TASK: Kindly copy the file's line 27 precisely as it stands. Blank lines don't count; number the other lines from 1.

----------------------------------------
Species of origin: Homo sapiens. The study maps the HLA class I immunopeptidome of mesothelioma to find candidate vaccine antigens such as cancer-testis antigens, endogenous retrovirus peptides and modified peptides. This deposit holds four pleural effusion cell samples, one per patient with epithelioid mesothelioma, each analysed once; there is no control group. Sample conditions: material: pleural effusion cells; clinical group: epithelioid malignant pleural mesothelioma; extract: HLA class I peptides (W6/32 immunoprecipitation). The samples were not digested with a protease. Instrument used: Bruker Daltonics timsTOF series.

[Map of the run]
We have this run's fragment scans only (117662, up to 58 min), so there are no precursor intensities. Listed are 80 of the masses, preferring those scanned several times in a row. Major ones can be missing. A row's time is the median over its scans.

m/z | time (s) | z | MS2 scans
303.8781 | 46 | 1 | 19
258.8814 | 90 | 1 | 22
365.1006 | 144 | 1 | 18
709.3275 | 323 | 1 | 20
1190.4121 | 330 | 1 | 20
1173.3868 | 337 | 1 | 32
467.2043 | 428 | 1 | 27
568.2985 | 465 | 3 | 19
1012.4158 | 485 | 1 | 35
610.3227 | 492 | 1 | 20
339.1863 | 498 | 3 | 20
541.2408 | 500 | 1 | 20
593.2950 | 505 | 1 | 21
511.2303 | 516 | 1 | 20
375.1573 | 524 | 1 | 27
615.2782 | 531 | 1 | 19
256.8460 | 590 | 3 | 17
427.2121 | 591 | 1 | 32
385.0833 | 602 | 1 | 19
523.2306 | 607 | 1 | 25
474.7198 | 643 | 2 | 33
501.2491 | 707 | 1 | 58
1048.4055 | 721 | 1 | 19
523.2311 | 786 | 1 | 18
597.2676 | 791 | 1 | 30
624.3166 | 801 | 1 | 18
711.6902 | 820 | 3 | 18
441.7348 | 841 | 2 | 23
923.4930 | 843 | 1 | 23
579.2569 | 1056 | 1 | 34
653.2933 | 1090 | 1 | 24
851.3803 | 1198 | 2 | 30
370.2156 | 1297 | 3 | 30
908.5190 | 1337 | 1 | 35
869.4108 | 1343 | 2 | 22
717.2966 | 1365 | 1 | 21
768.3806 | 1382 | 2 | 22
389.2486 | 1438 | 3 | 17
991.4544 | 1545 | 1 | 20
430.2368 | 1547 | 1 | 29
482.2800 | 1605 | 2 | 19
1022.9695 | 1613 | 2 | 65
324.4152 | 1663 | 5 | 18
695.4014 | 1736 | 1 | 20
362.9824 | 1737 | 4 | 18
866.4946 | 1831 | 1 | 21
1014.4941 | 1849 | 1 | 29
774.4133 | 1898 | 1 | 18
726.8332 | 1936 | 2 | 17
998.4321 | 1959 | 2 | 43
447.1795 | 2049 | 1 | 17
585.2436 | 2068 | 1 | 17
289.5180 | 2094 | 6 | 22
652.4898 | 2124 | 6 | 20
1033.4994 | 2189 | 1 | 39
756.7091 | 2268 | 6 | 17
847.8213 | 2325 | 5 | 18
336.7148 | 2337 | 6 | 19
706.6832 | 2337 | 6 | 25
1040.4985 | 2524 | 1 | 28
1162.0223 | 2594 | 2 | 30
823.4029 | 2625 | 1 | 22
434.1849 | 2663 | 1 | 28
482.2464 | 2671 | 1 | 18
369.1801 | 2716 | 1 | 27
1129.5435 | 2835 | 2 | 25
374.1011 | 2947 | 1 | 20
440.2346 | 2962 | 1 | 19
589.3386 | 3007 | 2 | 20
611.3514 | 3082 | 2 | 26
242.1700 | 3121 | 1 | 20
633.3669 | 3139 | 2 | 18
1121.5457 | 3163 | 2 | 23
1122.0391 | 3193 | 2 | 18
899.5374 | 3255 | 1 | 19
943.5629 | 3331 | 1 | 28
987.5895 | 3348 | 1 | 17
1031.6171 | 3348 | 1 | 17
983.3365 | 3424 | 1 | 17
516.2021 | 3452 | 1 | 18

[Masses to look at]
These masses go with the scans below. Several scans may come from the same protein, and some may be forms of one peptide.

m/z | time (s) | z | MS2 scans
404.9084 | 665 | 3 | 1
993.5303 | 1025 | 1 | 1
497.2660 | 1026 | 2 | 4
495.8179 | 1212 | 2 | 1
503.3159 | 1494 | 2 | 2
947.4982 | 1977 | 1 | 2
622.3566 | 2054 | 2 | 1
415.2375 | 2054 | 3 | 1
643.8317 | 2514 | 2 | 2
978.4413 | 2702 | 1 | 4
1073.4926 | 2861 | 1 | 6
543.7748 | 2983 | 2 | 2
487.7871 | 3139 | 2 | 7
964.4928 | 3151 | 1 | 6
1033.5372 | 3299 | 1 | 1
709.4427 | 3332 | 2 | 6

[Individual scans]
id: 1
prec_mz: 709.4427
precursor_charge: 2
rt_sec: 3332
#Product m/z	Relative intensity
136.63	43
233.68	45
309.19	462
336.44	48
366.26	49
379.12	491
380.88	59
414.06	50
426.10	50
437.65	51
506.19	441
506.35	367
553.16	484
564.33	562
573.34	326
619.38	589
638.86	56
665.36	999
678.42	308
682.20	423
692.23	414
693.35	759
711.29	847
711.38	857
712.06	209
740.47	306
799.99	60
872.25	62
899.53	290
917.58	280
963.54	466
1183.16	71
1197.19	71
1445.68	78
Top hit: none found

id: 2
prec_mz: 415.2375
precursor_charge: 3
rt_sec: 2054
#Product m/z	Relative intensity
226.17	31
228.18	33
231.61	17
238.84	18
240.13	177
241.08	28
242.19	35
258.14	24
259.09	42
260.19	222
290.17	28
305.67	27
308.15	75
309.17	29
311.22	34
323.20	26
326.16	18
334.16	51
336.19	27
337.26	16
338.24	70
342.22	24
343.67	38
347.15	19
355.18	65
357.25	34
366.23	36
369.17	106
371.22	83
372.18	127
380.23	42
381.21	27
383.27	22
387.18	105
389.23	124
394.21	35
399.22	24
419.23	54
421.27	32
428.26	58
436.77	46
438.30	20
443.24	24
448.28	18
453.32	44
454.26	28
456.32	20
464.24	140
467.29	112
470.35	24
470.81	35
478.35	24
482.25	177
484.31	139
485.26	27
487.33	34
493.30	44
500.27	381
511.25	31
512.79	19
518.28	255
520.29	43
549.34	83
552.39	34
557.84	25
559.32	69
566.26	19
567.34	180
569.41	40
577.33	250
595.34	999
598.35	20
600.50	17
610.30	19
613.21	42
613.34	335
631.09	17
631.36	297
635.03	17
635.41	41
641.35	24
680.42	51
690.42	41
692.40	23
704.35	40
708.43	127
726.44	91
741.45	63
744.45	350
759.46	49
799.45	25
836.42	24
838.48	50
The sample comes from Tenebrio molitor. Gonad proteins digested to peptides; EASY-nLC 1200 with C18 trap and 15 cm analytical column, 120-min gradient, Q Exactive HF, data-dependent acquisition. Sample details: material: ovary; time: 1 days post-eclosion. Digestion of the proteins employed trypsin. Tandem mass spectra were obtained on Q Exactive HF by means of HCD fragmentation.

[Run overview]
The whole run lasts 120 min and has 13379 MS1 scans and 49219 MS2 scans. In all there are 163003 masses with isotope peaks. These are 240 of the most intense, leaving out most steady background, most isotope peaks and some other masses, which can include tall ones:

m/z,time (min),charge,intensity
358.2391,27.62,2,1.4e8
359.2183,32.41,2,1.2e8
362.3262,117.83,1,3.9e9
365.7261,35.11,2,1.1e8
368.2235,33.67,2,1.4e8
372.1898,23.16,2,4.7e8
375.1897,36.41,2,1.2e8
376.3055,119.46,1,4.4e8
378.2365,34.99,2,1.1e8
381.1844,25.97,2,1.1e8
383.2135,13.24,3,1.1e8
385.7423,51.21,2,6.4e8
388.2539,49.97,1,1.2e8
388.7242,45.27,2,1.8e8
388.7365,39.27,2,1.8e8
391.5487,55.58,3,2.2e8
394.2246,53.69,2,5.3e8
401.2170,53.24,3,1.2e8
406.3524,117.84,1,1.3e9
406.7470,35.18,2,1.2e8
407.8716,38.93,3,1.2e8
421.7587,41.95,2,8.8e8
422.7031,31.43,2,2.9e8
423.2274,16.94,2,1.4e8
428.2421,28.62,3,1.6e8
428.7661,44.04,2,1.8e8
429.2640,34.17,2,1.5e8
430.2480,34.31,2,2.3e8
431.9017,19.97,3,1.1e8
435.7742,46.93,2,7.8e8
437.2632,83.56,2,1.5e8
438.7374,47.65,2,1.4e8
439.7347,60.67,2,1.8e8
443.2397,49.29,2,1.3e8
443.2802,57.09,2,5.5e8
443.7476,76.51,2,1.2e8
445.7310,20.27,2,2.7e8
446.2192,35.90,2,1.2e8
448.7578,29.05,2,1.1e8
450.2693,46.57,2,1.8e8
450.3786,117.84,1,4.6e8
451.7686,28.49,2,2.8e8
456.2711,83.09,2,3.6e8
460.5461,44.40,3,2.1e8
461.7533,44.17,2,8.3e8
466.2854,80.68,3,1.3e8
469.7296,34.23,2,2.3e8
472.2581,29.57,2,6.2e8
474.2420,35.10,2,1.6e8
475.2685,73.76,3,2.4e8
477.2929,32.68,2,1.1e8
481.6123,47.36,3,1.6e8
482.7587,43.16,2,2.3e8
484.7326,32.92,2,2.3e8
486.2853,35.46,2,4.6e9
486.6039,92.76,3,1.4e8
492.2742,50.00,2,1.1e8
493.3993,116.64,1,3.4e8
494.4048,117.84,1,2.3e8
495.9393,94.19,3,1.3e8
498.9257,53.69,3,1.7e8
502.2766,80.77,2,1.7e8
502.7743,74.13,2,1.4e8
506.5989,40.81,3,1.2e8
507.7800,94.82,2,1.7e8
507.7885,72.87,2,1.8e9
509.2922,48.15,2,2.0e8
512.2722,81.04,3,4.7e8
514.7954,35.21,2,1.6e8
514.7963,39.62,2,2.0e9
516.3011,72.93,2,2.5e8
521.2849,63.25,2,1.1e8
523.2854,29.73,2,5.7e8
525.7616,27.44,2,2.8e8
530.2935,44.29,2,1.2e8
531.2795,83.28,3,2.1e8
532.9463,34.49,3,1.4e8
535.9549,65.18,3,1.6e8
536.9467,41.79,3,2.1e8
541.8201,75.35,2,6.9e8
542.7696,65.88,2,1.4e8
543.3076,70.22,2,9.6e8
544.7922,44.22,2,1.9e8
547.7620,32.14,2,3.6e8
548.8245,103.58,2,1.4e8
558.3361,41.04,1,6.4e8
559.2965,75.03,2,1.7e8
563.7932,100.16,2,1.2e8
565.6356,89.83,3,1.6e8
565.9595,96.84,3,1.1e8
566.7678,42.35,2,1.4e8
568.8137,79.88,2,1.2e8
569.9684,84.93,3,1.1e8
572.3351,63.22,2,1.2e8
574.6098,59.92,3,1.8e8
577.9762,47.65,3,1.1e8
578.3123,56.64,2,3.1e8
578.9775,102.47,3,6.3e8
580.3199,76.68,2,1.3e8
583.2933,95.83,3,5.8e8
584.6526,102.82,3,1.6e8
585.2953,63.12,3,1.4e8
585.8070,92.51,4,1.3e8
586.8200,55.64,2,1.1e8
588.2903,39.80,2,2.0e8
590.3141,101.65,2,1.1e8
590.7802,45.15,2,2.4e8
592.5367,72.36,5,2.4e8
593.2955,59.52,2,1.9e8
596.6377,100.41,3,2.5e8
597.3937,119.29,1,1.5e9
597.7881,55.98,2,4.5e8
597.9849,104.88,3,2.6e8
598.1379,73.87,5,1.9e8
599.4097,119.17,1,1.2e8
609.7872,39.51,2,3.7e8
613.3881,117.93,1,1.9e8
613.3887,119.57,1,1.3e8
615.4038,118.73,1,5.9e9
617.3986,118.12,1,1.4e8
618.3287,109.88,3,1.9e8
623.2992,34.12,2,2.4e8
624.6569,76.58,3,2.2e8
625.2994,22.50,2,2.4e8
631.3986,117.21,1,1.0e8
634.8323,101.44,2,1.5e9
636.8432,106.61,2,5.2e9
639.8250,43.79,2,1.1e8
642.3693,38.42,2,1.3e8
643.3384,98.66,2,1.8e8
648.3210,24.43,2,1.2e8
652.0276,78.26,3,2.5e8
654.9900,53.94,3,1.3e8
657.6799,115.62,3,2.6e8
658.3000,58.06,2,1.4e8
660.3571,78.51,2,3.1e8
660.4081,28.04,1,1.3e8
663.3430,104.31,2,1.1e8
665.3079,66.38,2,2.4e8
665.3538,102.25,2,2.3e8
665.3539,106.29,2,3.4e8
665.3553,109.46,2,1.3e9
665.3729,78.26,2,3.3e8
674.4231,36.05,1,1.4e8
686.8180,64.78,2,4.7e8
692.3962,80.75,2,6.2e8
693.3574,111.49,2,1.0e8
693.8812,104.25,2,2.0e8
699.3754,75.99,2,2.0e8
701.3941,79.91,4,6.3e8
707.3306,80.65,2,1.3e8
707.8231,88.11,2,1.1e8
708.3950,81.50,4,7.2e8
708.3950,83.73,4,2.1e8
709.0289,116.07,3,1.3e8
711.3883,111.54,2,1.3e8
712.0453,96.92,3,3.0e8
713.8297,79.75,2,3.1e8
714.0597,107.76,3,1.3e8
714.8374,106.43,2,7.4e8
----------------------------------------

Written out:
1048.4055 | 721 | 1 | 19